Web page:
Sport demands a lot of our feet, so we need to take extra care of them.
Playing sport regularly is a great thing: it's enjoyable, good for our health, our mind and recommended by medical professionals everywhere. However when we run, our body weight is multiplied up to three times, with our feet bearing the brunt of this stress at every stride (over 1,000 strides per mile, per foot). An average-sized man will process 112 tons of weight through each limb per mile.
The demands made on your feet and lower limbs can lead to a range of injuries, including blisters, sprained ankles, torn ligaments, shin splints (leg pain), knee pain, lower back pain and other joint or muscle problems.
Added to these are common complaints such as corns, callus and athletes foot. Asking too much, too soon of your joints and muscles can lead to injury. Running style, poor footwear and even minor limb length differences can also contribute to injuries.
As children take up a particular sport and become more active at school, foot and lower limb problems associated with unaccustomed exercise can occur. Growth, possible weight gain and increased exercise contrive to cause a wide range of painful foot and lower limb conditions. These complaints should always be taken seriously as failure to recognise and treat these overuse symptons can lead to long-term problems for the child and an inability to reach their true sporting potential.
Often the problem can be solved with footwear advice alone. Always remember to wear the correct footwear for that particular sport. Barefoot activities, ie karate, judo are good exercise for the foot but also cause problems due to the foot having a relatively lower heel from what is it is used to. Careful training and techniques are essential.
As in all aspects of foot care, prevention is the key. You can look after your feet easily by following these simple rules:
What if I have an injury?
Rest is best for minor injuries. You can then gradually return to exercise when any pain or discomfort has gone. If there are any cuts, wash them and cover with a clean dressing. Leave blisters unopened, if possible. I.C.E. ice, compression and elevation helps with most minor sprains and strains. If the problem is more serious, or if you are in any doubt, it is best to seek the help of a podiatrist. Podiatrists can treat a number of acute injuries, and can also help prevent injuries developing in the first place.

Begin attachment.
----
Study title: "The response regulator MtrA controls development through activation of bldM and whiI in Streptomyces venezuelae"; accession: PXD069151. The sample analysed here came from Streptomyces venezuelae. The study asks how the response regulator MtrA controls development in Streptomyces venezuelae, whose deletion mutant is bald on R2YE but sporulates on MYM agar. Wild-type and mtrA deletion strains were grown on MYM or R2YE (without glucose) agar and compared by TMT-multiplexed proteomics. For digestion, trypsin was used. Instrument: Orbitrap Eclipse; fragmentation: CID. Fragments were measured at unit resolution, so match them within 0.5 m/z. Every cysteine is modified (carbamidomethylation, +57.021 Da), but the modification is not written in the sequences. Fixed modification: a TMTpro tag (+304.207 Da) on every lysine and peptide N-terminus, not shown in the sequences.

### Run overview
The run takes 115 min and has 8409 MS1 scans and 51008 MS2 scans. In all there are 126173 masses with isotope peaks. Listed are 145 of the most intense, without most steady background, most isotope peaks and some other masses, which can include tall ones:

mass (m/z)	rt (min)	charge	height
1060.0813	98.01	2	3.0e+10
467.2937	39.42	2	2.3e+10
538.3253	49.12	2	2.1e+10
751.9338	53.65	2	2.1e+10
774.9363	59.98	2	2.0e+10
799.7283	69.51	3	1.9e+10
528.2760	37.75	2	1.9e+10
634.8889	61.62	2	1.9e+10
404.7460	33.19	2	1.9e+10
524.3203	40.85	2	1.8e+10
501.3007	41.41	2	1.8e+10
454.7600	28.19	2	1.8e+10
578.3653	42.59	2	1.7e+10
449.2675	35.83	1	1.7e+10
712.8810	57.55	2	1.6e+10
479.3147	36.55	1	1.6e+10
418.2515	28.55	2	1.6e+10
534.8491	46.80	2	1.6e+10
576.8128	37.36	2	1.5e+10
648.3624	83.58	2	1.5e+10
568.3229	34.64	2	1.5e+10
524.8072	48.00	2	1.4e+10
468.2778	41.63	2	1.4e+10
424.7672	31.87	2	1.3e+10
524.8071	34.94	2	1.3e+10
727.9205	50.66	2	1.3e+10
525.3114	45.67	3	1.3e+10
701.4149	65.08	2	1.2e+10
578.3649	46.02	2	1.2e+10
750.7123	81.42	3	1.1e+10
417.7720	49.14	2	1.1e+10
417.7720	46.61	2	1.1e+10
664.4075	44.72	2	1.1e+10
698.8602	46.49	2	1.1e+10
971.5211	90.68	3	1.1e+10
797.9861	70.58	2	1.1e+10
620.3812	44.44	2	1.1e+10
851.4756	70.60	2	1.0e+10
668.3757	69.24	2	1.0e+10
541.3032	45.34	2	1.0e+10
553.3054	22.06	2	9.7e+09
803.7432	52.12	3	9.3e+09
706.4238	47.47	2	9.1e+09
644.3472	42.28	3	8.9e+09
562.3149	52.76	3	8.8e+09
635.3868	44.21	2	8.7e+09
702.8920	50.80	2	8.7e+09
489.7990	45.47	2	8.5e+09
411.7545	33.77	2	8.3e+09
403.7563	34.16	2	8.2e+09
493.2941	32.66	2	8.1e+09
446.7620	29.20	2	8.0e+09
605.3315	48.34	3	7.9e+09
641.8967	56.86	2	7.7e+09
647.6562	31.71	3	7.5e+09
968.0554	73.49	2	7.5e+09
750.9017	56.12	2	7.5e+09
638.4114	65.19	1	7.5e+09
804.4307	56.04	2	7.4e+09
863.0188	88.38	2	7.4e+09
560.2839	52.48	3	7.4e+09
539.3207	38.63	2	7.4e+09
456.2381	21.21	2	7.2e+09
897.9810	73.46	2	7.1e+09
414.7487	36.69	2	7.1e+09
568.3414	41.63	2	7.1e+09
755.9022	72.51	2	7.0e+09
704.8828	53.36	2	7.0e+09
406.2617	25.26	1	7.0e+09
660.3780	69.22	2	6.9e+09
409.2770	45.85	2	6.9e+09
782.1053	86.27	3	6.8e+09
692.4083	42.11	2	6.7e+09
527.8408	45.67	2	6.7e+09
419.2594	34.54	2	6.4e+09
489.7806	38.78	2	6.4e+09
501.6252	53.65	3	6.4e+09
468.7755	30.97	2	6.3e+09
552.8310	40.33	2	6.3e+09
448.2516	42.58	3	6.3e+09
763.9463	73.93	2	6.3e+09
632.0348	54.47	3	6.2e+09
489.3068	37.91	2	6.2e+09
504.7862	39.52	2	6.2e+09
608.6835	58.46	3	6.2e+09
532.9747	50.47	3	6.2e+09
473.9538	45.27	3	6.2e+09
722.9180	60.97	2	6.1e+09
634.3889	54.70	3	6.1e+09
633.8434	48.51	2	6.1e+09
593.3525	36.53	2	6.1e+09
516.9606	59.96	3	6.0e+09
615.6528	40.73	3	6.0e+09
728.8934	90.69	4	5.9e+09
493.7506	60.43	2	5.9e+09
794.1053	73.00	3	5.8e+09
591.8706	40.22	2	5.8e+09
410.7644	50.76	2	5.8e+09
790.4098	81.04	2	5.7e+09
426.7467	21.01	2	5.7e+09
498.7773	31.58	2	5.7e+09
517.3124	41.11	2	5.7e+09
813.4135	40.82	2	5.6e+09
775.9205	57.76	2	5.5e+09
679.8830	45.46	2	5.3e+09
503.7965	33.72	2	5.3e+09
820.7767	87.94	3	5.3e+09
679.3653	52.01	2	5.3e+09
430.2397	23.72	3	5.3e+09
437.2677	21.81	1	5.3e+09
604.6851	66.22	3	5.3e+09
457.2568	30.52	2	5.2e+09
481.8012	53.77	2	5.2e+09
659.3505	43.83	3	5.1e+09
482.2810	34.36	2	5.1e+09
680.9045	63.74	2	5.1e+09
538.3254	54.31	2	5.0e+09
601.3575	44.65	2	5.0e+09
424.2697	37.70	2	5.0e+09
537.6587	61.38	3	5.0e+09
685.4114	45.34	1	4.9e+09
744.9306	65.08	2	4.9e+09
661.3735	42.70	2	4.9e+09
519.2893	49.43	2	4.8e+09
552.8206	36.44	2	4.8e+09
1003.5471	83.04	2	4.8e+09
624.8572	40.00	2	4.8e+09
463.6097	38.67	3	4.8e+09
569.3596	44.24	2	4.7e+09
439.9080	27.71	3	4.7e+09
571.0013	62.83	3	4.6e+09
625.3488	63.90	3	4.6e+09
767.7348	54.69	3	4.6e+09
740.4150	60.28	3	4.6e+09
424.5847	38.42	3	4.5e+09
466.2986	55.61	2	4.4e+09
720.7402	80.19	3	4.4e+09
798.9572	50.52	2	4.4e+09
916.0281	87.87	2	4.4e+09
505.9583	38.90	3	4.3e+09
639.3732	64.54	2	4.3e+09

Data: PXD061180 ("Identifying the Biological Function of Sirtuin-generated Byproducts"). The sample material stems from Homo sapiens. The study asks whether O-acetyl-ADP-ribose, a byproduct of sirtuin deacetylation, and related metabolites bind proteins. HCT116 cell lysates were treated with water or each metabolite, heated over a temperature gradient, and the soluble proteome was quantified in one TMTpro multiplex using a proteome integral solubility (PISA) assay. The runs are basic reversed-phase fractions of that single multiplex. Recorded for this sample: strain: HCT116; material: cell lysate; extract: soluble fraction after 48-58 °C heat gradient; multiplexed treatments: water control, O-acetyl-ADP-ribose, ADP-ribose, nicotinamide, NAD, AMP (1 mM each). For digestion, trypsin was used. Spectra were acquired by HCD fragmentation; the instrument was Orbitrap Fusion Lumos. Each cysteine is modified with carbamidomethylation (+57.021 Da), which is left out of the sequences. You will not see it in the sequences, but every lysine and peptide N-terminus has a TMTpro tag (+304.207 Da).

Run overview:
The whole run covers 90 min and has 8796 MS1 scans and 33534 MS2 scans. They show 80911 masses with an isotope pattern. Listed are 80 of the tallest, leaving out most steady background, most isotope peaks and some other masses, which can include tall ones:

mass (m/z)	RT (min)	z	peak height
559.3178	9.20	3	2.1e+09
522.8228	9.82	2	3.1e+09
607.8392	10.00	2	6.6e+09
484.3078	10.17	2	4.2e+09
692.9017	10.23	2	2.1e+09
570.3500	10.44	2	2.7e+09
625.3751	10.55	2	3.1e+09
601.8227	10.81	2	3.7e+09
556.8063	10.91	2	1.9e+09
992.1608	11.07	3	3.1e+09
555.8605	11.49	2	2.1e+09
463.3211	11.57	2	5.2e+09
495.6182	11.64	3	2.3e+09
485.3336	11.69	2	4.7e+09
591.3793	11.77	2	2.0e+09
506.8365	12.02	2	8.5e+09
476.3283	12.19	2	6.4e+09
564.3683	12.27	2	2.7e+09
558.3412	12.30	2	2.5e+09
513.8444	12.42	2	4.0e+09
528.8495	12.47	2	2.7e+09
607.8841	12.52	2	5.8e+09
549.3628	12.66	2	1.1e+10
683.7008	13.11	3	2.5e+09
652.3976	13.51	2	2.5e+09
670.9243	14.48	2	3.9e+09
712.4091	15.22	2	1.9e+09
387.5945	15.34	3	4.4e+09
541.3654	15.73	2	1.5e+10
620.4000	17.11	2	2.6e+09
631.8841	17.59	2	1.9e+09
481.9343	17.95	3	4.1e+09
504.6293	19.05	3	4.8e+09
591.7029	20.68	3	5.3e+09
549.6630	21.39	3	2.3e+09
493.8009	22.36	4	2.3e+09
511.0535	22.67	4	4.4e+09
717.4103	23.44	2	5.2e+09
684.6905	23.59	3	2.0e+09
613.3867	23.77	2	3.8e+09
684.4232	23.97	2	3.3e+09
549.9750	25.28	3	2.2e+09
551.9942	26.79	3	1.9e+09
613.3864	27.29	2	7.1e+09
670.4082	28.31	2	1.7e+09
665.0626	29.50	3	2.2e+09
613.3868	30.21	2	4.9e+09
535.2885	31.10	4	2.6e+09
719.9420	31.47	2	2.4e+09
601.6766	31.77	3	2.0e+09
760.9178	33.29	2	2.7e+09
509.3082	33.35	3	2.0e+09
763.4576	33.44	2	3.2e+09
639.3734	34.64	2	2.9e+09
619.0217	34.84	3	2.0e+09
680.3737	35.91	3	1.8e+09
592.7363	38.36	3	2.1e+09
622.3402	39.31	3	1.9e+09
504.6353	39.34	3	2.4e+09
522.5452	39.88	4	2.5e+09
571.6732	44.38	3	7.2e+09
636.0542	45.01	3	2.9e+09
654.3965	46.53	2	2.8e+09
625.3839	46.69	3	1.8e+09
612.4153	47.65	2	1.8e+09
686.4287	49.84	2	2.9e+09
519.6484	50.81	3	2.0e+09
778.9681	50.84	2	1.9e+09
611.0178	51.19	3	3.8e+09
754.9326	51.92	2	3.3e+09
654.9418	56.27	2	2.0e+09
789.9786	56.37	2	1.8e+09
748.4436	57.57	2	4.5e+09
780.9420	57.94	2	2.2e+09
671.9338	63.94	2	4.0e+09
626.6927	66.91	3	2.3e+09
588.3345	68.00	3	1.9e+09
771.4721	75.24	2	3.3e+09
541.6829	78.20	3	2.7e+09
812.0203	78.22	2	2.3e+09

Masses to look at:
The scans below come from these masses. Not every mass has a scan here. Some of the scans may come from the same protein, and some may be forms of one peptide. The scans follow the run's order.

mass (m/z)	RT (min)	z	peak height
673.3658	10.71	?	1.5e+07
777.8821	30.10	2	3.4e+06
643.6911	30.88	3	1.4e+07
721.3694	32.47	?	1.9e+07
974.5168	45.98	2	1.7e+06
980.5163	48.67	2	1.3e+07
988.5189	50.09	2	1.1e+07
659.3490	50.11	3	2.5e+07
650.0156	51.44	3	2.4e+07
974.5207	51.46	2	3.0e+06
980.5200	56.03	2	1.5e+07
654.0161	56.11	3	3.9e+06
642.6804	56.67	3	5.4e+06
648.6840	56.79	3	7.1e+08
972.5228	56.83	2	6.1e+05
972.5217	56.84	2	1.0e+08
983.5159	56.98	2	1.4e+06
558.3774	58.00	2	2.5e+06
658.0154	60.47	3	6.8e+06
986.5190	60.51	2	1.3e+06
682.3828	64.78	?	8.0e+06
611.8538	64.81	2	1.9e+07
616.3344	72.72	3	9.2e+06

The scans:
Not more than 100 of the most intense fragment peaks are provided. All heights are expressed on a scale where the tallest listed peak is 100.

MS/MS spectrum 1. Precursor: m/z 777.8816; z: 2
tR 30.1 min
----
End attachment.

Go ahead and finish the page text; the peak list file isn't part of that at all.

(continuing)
Five top tips when playing sport
1. Stretch, stretch, stretch!
2. Support your feet (good footwear).
3. Good foot hygiene.
4. Look after your nails.
5. Contact a podiatrist immediately if you have any concern.
Common sports injuries:
- Plantar Fasciitis
- Achilles Tendinitis
- Exercise Induced Leg Pain including Compartment Syndrome, Stress fractures
- Ligament sprains
- Muscle and tendon strains
- Stress Fractures
Football can place a great deal of stress on the foot and the more you play, the higher the stress. There can be a lot of friction involved, particularly when playing on surfaces such as astroturf. A player often stops suddenly and twists and turns. Likewise, when playing on hard ground the studs can result in pressure to the sole of the foot.
Football boots can also be quite stressful on the feet, particularly as most players wear a tight fit for better ball control. It is not uncommon for a footballer to suffer with pressure points, corns, callus or ingrowing toenails as a result of football boots. This is particularly damaging for those who are still growing.
Footballers often neglect their flexibility, which can be important in keeping a good posture, maintaining a wide range of motion at all joints and preventing injury. This is particularly important in those that are still growing. Teenagers can suffer from excruciating heel pain because they have extremely tight hamstrings or calves.
Once this flexibility is increased with a stretching programme, their posture improves and the problem is resolved. Sometimes prescribed insoles/orthoses are also needed to support the feet.
Having good balance and awareness is essential for football. This can be improved by wearing orthoses for those with flat feet, as it will help to improve proprioception.
A good, well-fitting pair of football boots is essential. There shouldn't be any signs of pressure on the foot after a game or training session. A pair of flip flops is recommended if using communal changing areas and showers, as this can prevent picking up any infections that can cause unnecessary problems. It is strongly recommended that these are used for this purpose only.
As with any sport involving running, repetitious actions can lead to stresses of all kinds. There are forces of high impact on the structures of the feet â€“ the toes, ankles, muscles, ligaments, tendons and the bones that support the feet.
These forces can be two to three times our body weight so it is easy to appreciate the damage that can be done. Other stresses may be a result of ill-fitting shoes and socks.